it, there is increasing risk the organisation is
only seeing one perspective. Use the opportunity
of disruption to recalibrate your organisation."
For businesses operating internationally,
cultural diversity can be invaluable in meeting
customer expectations, says Nathoo. "You need
to understand the local community if you are
going to develop a strong, sustainable solution,
otherwise it will not work or last."
Key role for HR
HR has an important role to play in
helping culturally diverse women achieve
Undertaking a workplace audit can be a
good first step, says Annese. "Compare your
employee profile to the current leadership
and identify the gaps. You need to have clear
pathways that culturally diverse women can
follow to achieve senior roles."
Introducing broader activities in cultural
change across the organisation can also help.
"That way people can challenge their own
HR professionals also need to challenge
the perception of who makes a good leader,
says Long. "They need to have input into the
leadership culture and ensure current leaders
know how to draw out the best from the people
working for them."
When these women do make it into senior
leadership, they must not be held up as the 'poster
woman' of the organisation's cultural diversity,
says Groutsis. "They are often lauded as the
person who will bring cultural change to the
organisation, but you can't expect one person to
drive all the change."
Hussain agrees, noting that Maurice
Blackburn sets targets to achieve a level of
diversity similar to that in the Australian
community. "We need to get to the stage where
looking different is the norm, with workplaces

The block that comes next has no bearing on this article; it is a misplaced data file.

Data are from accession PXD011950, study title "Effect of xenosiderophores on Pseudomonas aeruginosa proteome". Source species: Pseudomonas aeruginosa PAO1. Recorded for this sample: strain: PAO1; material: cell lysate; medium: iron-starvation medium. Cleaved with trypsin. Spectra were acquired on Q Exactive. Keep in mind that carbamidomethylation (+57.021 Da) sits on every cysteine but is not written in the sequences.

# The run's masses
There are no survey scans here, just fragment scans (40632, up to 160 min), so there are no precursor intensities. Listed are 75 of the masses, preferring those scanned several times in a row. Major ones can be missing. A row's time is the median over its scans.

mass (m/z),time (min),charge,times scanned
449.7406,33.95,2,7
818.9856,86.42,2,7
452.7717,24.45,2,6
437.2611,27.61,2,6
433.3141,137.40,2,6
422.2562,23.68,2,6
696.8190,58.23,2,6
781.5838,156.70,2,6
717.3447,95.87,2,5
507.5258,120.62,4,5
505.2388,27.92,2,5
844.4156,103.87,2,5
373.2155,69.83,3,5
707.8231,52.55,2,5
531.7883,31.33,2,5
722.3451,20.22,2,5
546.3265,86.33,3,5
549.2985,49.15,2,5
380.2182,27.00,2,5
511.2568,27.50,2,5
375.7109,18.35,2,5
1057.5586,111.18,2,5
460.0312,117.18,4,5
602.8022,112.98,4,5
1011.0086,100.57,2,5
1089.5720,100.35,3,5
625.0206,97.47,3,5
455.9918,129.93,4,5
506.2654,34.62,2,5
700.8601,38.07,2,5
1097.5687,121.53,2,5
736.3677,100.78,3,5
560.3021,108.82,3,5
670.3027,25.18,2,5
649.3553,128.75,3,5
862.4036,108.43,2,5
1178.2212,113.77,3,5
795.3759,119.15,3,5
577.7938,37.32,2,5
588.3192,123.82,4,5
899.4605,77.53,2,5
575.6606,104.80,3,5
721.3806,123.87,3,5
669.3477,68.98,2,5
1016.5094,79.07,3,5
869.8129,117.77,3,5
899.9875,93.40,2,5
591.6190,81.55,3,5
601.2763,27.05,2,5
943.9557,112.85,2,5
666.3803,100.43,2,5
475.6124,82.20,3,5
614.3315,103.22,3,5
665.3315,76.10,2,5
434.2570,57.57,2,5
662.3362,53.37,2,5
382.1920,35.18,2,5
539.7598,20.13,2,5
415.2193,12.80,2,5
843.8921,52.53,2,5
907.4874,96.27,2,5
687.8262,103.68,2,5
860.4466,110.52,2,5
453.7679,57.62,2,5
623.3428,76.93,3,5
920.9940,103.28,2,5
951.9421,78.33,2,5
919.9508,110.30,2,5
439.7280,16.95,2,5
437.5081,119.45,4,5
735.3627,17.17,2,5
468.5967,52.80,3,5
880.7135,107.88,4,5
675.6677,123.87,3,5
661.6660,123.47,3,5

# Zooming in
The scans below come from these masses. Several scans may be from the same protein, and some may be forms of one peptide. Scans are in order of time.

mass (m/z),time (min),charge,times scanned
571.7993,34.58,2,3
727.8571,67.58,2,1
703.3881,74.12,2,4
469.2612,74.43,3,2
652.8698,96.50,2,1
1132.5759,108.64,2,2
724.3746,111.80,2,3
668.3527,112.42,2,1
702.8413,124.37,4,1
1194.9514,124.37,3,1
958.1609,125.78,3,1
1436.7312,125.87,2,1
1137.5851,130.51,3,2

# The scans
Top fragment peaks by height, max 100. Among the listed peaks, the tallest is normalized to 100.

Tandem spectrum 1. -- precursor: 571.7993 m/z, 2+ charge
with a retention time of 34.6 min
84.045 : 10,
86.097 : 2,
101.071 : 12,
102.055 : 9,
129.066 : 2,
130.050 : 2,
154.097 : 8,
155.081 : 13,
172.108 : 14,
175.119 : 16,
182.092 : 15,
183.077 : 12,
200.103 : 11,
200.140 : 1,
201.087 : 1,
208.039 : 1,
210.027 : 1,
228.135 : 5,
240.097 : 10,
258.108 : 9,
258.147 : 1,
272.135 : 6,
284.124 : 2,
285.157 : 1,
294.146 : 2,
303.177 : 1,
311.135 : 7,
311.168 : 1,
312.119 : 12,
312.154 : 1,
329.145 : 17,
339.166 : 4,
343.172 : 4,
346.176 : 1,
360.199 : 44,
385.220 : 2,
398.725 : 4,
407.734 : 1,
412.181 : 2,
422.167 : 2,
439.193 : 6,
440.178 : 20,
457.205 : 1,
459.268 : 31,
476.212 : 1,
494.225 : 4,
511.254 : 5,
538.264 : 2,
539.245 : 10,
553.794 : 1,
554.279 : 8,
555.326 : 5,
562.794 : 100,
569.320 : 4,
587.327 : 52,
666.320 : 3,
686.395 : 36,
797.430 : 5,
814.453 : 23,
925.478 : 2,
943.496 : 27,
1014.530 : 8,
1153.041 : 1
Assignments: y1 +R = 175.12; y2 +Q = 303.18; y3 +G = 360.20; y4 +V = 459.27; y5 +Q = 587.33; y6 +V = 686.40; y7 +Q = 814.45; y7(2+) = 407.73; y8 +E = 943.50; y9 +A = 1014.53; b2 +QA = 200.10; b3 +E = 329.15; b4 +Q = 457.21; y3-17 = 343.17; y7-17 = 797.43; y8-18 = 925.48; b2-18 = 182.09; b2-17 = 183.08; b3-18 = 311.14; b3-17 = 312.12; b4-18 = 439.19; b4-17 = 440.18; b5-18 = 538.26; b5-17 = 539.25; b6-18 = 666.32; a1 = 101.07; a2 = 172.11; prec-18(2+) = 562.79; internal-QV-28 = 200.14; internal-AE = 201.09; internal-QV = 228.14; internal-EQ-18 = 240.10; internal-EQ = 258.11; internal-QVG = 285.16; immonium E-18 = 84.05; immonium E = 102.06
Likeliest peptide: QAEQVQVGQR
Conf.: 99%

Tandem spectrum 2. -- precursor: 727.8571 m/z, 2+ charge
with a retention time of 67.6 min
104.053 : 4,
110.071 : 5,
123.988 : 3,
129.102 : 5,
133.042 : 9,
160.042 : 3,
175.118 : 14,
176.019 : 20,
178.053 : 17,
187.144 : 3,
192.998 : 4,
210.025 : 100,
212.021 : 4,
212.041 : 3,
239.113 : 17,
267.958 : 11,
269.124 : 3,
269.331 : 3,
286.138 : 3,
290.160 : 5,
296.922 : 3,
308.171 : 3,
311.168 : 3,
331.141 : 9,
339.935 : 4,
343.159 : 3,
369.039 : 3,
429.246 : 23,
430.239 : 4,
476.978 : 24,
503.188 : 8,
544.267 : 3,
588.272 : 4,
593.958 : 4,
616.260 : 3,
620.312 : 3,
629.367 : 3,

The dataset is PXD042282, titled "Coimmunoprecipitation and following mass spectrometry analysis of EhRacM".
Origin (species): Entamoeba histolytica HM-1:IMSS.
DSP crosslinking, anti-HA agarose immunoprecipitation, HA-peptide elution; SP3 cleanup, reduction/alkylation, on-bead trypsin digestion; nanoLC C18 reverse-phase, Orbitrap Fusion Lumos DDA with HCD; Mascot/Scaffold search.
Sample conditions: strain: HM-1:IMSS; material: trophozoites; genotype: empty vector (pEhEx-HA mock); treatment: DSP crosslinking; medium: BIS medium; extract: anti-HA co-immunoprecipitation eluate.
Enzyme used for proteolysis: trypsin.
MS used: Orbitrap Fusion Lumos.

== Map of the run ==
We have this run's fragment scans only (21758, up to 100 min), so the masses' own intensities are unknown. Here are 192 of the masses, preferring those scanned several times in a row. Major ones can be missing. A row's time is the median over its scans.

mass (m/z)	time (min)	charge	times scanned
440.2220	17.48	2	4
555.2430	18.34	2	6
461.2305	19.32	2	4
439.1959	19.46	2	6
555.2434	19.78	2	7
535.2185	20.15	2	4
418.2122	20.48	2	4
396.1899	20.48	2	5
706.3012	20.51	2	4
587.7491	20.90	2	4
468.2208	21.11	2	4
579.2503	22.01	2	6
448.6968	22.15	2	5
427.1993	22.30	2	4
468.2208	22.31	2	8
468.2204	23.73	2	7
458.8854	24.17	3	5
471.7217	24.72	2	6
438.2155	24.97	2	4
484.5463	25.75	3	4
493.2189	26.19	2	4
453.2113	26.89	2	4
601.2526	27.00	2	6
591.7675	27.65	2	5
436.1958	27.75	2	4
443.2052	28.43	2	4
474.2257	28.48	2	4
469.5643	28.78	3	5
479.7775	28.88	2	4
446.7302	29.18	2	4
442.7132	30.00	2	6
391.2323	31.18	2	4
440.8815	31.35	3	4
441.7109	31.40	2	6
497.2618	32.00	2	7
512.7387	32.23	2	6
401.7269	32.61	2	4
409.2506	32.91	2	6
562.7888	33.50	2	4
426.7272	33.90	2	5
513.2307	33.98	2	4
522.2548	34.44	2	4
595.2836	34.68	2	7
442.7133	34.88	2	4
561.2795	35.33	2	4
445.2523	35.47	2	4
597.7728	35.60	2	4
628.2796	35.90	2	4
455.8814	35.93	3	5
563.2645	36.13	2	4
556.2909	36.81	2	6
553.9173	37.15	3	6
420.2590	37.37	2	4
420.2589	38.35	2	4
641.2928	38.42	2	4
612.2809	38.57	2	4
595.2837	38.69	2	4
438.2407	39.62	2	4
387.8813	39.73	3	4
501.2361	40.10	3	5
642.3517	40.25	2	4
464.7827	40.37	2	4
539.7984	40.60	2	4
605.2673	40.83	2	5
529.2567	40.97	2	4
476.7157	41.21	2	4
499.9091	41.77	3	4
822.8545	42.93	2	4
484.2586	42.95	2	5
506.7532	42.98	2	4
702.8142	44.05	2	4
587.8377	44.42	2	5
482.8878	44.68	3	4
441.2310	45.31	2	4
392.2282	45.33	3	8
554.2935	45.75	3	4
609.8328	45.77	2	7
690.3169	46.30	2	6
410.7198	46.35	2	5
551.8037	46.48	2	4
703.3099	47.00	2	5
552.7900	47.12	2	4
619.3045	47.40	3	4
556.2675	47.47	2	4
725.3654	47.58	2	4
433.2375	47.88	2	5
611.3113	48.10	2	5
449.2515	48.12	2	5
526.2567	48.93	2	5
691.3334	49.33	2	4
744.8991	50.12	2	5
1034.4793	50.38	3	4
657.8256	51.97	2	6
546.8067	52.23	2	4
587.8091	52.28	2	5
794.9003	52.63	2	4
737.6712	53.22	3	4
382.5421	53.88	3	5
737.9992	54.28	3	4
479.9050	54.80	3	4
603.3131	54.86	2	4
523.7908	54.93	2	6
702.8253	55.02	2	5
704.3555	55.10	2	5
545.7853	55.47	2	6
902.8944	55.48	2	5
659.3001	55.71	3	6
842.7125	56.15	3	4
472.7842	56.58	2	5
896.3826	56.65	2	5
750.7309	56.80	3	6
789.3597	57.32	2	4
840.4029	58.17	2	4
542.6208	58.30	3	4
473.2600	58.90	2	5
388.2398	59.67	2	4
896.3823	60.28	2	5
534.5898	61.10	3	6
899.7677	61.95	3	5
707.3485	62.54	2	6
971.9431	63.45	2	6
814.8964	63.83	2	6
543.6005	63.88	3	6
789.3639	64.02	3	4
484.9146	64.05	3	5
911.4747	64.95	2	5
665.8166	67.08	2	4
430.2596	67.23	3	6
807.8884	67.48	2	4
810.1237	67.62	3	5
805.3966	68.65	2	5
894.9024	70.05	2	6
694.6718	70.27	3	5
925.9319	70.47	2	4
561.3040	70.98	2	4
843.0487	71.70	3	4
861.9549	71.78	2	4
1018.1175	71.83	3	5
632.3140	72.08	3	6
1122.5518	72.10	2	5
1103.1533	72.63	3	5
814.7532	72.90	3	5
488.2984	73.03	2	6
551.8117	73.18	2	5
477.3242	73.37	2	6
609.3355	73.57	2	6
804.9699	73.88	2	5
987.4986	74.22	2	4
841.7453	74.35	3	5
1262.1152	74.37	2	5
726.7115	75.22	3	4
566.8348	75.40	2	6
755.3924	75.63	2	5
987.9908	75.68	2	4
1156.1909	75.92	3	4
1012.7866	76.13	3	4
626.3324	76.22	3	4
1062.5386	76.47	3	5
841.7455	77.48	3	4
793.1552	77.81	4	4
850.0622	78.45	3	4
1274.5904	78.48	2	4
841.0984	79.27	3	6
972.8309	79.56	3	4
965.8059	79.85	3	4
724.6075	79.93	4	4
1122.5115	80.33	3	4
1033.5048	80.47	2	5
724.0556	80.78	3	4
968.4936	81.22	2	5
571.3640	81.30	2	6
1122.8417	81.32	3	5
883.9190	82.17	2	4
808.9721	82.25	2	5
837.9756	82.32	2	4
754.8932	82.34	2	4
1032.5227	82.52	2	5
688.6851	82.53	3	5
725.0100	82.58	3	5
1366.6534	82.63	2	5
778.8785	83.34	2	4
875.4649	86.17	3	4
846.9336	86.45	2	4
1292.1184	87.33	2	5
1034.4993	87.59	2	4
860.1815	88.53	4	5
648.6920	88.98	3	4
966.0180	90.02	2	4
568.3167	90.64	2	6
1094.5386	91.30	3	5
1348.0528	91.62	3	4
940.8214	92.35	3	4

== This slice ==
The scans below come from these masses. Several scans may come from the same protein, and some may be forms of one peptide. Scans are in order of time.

reflecting the diversity that is in Australia now."
Mentors are vital
HR can also assist culturally diverse women
overcome the barriers they face by establishing
networking and mentoring programs that help
them build their relationship capital.
"I have been lucky to have several mentors in
my career. They have been beneficial in providing
the support required and guiding me during my
career," says Nathoo.
Groutsis has had a similar experience.
"Mentoring is really powerful, as you end up
with wings if you feel someone is backing you."
To help unlock the leadership potential of
culturally diverse women, HR teams may need to
review how they do things.
"HR processes should be neutral, but often
they are not. For example, studies of performance
reviews overwhelmingly show it is not a neutral
process and there is systemic bias," she says.
Breaking down a full-time, face-time culture
and encouraging flexibility will also assist, says
Nathoo. "Many culturally diverse women lack a
local support system, so it makes it easier if there
are flexible policies in place."
Annese believes these sorts of initiatives are
vital if Australian organisations are to fully
utilise the available talent pool. "For too long
we have been telling women how to change,
but not talking enough about changing the
organisational culture." •••
PHOTOGRAPHY: STUDIO COMMERCIAL